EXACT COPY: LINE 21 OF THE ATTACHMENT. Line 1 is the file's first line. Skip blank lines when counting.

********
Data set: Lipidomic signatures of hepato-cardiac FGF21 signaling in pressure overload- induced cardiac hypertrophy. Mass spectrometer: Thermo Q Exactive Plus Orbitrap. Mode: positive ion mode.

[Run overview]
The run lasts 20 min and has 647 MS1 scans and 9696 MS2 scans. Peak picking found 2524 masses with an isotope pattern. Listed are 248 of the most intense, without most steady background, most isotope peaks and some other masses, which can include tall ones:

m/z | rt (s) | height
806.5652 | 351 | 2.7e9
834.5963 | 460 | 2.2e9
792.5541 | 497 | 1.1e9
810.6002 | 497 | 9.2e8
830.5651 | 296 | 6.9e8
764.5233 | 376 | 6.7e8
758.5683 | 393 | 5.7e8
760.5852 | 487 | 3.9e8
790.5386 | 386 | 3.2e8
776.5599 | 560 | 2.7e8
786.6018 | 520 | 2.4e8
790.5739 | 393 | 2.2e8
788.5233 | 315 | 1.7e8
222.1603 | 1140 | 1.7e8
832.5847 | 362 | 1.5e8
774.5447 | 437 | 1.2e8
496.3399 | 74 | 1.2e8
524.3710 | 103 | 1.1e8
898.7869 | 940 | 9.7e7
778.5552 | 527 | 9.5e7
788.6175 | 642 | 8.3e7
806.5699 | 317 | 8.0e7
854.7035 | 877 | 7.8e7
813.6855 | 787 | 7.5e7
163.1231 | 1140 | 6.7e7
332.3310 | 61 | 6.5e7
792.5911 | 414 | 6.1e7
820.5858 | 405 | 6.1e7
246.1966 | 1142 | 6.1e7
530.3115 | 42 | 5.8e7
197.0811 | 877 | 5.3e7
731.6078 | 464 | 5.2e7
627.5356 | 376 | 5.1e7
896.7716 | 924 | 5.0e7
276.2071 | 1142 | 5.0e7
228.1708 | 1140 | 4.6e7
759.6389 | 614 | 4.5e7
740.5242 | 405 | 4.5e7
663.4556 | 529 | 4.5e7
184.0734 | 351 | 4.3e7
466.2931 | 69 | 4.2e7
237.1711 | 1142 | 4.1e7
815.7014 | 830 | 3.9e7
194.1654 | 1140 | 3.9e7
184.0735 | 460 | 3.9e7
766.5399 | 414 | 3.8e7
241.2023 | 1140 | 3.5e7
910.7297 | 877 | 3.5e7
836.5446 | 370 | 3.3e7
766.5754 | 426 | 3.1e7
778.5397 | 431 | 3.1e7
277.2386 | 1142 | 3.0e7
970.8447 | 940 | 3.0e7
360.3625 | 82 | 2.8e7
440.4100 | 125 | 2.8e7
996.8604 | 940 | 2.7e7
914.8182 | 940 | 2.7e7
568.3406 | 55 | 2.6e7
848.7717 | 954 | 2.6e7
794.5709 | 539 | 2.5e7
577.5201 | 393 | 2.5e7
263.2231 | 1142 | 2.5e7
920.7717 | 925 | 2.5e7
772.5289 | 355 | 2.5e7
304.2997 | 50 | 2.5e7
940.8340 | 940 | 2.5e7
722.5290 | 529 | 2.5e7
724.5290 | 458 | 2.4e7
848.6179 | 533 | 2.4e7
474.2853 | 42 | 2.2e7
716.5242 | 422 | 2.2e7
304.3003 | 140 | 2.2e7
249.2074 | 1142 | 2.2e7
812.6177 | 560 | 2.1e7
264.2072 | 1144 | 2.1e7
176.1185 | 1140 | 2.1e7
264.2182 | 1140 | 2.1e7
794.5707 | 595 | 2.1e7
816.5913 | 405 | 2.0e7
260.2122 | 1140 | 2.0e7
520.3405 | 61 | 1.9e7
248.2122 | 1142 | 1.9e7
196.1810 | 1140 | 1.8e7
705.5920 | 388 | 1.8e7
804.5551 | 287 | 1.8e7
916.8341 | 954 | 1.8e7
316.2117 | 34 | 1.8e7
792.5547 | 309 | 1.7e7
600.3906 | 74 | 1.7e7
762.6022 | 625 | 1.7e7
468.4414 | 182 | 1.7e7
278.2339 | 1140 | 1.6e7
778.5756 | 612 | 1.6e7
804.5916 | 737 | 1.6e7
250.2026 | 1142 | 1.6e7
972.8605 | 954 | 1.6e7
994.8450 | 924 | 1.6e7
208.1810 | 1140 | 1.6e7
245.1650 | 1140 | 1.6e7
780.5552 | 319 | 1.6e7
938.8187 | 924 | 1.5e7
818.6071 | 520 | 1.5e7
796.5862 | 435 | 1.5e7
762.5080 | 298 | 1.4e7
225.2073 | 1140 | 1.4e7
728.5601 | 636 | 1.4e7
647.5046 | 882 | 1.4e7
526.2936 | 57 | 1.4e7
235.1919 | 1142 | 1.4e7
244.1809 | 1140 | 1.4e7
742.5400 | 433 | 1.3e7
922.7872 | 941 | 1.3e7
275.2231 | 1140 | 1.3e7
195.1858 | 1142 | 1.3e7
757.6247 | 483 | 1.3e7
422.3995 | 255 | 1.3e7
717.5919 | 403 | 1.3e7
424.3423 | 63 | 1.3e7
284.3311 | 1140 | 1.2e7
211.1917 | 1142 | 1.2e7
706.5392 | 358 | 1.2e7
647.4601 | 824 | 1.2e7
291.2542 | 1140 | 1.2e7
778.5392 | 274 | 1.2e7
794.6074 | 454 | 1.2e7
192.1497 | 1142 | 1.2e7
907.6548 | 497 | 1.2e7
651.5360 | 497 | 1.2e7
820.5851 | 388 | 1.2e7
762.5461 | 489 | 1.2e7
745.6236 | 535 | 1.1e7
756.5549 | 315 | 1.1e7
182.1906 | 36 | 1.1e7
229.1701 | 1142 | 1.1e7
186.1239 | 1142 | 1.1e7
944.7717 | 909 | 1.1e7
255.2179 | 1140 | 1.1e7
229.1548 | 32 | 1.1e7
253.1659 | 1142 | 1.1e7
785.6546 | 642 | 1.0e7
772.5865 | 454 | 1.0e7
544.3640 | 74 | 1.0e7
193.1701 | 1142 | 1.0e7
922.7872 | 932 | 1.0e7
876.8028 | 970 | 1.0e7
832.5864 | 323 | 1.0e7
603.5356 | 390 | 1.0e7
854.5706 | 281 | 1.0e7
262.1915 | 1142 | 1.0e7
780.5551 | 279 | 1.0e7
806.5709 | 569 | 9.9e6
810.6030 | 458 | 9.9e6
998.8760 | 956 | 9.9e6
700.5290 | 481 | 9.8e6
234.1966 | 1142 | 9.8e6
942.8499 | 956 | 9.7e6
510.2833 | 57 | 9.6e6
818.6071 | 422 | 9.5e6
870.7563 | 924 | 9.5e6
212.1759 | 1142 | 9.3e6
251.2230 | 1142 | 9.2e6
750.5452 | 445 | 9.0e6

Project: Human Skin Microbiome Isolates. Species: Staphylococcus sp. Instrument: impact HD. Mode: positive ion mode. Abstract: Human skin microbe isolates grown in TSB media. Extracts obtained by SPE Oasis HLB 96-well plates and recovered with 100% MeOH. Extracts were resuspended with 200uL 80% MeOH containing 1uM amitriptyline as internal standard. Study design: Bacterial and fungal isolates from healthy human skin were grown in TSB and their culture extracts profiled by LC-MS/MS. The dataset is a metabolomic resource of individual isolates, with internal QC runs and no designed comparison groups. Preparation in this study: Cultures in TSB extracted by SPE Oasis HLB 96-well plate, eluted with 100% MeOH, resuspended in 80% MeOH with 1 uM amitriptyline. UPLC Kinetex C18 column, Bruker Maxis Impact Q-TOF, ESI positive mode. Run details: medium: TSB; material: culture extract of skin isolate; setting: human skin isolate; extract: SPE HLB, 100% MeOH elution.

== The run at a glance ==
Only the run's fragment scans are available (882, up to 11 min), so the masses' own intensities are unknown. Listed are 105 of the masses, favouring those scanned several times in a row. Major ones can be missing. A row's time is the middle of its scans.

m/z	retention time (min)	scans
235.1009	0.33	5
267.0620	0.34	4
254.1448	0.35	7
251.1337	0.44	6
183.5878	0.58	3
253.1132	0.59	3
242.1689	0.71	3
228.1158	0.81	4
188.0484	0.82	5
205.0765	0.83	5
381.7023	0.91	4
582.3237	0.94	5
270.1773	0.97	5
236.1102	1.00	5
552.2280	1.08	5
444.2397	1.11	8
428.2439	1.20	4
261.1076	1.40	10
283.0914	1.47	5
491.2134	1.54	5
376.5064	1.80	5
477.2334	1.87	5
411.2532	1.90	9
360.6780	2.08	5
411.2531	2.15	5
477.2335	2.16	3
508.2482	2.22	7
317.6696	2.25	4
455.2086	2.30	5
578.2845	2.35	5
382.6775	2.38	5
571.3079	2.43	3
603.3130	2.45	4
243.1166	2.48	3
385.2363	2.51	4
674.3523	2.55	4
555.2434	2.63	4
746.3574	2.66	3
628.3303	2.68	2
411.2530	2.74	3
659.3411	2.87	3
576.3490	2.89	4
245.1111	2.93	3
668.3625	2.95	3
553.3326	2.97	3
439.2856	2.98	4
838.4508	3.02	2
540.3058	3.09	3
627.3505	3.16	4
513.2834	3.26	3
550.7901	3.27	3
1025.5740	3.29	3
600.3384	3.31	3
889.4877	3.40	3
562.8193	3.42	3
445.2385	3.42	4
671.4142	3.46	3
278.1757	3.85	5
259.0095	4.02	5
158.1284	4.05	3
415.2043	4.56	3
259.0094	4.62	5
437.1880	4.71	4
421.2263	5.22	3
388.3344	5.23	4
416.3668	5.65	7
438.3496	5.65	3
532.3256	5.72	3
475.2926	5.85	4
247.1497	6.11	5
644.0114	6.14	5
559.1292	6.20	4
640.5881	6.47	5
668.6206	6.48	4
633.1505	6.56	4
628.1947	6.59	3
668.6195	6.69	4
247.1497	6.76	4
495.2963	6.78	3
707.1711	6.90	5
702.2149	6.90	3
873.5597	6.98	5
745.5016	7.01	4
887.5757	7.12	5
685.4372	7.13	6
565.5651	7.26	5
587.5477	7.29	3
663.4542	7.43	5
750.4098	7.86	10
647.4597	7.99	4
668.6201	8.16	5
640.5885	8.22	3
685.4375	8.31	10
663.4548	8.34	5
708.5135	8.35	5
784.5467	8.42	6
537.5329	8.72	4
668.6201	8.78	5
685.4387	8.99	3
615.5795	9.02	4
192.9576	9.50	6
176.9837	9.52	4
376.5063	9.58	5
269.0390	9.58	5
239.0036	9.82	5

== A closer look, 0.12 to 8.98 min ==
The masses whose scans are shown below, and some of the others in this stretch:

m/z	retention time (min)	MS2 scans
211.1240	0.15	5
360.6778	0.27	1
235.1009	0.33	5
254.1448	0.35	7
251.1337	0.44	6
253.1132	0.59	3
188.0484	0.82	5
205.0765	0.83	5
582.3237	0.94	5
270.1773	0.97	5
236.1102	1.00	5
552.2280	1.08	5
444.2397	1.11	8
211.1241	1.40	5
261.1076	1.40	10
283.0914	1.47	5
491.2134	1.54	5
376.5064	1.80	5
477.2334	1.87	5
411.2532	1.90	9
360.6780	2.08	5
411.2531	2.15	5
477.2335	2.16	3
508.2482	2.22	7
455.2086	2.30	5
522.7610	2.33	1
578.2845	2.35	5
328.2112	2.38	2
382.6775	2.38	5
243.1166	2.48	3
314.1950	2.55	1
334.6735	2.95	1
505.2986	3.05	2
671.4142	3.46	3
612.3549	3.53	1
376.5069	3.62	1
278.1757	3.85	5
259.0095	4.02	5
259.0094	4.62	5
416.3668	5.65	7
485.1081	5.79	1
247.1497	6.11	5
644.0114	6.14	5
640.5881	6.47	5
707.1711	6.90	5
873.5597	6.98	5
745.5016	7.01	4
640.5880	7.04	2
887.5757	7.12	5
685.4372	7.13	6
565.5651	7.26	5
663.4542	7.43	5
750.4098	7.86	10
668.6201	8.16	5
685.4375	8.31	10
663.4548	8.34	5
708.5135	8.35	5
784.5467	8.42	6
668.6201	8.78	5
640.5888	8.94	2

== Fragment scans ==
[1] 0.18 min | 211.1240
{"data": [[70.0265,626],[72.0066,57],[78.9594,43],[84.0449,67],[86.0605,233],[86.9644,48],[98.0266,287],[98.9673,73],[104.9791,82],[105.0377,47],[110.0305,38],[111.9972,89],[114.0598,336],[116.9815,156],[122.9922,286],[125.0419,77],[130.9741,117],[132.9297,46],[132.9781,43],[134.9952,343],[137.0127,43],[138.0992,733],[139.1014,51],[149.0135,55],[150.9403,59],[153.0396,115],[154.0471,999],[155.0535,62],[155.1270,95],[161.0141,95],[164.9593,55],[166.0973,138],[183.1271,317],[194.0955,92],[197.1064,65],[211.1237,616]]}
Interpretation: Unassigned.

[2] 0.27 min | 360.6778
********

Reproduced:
496.3399 | 74 | 1.2e8